SDSU divestment goes to student vote

by Quinn Owen, Assistant Digital Editor

Starting Monday, a university-wide student vote, will determine whether San Diego State’s Associated Students will encourage the divestment of school funds from companies with stakes in the Israeli-Palestinian conflict.

Each student has the opportunity to vote online through the SDSU Web Portal until Thursday, April 9 at 7 p.m.

The referendum specifically calls for The Campanile Foundation, which manages all SDSU donations, to remove the financial assets currently invested in companies that contribute to the conflict in the Gaza Strip and West Bank.

If passed, the resolution would encourage The Campanile Foundation to enforce restrictions on where donated assets could be invested. The companies in question include Hewlett-PackardMotorola and Lockheed Martin.

Some donations made to the university are pooled together and invested with the help of third-party consultants and managers, according to the foundation’s website. The investments are directed by the foundation through broad guidelines to ensure the portfolio remains profitable.

Activism centering around divestment is not a new practice. In the 1980s, many students in the University of California system called for divestment from companies operating in South Africa during the apartheid conflict. While this debate did not involve the same cultural and historic tensions, there are similarities in the methods of activism.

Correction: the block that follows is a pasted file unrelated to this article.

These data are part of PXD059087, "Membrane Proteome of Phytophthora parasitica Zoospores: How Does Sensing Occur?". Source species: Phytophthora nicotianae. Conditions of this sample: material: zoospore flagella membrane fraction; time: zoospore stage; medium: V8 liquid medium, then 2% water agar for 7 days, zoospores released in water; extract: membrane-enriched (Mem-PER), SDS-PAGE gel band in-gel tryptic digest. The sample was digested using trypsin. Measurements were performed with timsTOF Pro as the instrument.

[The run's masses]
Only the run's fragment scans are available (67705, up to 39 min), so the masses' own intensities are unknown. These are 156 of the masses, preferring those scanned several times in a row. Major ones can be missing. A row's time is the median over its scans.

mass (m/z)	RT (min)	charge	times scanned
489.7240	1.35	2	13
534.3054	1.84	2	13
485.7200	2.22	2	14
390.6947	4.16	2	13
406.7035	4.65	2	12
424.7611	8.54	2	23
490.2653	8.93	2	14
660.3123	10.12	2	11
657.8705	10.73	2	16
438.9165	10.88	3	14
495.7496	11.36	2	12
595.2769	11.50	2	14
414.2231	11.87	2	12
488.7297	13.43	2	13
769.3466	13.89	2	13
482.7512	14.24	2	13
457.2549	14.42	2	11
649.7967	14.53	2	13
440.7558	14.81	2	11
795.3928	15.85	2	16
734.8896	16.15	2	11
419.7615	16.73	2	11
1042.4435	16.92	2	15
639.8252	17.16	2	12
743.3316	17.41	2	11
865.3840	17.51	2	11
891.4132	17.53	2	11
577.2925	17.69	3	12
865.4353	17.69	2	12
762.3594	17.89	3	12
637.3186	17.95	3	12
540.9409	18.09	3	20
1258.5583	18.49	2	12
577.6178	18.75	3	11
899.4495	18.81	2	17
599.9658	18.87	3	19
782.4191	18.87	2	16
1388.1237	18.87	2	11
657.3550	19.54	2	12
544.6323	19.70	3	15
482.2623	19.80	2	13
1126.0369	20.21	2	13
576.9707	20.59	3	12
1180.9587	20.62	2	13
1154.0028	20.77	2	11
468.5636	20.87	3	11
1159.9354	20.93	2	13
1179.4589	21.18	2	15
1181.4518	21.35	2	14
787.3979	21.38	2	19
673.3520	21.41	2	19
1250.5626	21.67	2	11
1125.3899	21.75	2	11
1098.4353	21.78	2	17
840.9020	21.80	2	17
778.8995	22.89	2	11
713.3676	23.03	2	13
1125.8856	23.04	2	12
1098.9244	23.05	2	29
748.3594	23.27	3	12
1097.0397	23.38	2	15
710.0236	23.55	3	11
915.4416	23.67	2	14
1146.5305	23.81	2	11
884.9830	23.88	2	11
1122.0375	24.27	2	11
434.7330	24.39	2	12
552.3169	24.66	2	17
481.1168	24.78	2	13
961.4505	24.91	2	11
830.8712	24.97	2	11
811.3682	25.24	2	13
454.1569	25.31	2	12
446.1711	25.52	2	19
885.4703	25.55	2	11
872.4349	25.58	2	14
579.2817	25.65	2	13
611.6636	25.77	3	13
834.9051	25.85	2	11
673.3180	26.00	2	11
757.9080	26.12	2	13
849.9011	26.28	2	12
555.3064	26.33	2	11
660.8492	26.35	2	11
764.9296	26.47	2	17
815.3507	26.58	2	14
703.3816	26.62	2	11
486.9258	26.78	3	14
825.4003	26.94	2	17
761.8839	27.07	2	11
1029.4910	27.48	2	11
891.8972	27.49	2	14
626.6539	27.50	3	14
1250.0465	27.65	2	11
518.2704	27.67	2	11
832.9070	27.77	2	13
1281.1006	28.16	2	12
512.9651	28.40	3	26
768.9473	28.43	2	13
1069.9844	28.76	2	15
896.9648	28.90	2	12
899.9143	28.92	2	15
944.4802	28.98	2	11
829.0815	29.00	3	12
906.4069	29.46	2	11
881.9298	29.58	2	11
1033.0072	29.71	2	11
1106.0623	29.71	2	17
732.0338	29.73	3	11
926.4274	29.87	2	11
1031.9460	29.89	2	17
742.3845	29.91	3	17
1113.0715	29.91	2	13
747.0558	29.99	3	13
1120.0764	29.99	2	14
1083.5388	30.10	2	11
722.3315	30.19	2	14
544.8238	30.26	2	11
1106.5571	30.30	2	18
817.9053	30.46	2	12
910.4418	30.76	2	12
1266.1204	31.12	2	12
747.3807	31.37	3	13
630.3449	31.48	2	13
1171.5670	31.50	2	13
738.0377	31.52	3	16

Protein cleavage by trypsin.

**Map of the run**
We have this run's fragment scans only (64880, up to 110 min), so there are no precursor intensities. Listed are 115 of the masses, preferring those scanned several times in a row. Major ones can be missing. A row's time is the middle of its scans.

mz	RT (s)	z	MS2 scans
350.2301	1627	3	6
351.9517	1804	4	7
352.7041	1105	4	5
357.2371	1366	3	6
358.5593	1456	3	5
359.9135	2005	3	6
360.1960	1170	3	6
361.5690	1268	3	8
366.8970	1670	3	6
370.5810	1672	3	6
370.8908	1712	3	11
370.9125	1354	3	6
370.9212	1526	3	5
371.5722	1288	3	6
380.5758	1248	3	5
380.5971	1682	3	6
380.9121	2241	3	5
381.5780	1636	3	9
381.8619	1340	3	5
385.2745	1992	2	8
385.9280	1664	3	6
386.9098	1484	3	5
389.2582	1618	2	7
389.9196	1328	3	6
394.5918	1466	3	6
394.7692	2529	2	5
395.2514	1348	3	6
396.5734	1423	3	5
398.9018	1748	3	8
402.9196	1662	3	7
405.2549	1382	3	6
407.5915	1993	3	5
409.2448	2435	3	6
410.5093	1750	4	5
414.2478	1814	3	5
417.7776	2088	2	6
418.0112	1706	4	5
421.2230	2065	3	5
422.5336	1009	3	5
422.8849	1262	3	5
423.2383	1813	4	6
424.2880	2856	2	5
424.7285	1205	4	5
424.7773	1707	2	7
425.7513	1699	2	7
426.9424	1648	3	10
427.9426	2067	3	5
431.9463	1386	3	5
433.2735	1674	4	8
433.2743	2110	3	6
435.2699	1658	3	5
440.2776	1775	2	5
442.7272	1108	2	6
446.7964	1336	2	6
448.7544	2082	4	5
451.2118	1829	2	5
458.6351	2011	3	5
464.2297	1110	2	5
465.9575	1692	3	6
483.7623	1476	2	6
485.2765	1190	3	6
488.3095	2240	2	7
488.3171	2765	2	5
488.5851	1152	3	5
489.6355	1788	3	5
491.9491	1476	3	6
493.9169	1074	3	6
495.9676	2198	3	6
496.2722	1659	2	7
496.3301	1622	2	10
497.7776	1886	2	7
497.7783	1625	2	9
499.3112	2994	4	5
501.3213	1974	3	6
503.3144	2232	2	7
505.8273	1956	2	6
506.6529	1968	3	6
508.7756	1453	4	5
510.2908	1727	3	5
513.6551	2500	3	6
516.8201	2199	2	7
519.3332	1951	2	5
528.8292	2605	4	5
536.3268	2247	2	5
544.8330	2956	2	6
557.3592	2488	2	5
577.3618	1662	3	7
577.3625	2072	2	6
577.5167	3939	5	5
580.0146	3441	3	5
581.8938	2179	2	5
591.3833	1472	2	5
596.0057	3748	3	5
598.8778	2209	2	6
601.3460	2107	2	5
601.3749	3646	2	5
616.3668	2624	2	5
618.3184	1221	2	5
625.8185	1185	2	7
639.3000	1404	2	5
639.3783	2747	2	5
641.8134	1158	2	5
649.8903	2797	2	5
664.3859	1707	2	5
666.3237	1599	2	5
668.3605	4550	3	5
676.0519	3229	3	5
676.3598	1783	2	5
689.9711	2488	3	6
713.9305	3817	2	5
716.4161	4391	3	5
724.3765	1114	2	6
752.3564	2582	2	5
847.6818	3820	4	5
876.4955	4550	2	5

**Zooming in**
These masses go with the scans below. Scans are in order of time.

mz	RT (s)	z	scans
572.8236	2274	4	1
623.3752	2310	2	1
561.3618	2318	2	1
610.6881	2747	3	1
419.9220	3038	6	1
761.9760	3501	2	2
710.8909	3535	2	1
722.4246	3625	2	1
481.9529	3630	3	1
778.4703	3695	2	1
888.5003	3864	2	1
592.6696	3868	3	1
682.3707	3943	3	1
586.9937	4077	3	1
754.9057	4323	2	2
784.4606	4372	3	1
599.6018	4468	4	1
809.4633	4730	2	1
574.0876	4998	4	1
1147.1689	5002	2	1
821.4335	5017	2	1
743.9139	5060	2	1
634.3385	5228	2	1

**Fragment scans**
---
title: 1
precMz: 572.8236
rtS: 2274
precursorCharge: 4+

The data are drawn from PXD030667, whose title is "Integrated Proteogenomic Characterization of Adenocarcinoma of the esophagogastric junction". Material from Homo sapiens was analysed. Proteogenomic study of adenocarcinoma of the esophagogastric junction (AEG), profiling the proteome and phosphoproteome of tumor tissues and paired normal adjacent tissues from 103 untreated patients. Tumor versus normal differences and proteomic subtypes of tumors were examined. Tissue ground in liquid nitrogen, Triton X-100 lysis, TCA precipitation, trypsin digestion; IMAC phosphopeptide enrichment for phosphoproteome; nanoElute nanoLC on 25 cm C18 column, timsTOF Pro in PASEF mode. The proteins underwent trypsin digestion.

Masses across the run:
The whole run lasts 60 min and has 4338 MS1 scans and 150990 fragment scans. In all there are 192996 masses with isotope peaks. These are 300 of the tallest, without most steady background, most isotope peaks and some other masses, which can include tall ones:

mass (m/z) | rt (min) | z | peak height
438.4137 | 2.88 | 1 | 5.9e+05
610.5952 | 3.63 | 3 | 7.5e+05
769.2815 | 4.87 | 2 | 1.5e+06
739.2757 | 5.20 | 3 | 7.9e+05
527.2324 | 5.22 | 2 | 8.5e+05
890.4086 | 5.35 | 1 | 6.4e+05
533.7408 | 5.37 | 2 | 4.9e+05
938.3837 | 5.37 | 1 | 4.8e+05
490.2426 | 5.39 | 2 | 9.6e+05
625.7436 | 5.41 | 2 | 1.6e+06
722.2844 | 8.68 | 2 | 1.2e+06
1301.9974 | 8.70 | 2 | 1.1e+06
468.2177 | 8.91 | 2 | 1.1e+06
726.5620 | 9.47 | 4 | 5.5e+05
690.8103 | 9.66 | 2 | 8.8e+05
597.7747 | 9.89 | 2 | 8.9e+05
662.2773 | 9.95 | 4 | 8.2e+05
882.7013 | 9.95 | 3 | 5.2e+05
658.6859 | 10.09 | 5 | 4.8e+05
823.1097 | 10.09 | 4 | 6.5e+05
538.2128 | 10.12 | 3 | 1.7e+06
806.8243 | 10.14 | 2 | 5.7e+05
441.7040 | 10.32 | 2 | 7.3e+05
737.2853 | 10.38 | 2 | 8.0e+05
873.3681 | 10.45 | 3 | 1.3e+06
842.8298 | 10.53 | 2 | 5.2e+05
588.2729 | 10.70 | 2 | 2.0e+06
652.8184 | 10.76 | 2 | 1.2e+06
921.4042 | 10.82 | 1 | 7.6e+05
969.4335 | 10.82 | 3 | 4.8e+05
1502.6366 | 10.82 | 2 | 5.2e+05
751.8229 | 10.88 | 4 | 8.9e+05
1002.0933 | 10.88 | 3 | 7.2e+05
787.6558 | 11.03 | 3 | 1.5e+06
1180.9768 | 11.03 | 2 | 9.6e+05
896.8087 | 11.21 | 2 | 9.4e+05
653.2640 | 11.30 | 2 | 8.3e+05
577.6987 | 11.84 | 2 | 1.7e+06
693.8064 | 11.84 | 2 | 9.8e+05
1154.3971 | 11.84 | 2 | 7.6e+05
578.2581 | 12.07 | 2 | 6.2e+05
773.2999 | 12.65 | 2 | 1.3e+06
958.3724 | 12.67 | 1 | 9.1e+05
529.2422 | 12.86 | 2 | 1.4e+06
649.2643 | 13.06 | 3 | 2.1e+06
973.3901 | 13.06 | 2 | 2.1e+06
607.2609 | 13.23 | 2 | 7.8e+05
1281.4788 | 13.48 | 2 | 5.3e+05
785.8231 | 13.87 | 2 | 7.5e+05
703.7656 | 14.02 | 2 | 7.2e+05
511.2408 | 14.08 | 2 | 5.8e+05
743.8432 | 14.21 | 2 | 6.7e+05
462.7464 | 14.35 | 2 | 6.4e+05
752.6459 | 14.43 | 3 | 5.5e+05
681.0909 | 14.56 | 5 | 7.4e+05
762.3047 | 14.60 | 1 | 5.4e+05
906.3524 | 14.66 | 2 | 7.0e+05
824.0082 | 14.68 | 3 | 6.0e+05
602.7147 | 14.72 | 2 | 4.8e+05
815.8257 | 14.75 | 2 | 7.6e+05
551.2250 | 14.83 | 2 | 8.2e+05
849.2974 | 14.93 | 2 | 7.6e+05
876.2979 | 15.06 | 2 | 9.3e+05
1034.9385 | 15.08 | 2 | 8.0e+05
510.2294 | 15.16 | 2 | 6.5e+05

In February of this year, the University of California Student Association voted to encourage the University Board of Regents to divest from companies affecting the Israeli-Palestinian conflict.

Jonathan Graubart, director of the International Security and Conflict resolution program at SDSU, said the SDSU referendum would have no direct impact on foreign relations.

“It doesn’t really matter if SDSU votes for or against it,” he said. “There are a lot more factors at stake and a lot more causes driving U.S. foreign policy.”

Yet, Graubart believes the discussion of this issue and any foreign policy issue is important.

“When students take classes, the classes themselves don’t affect foreign policy,” he said. “However, I believe it’s forming these good citizenship skills.”

Graubart said public forums would help promote educated discussion of the issue.

In March, The Daily Aztec moderated a series of discussions on the issue featuring student representatives from the Jewish Student Union, Students Supporting Israel, Jewish fraternity Alpha Epsilon Pi and the Student Divestment Coalition.



Read the statements in support and opposition of Divestment here.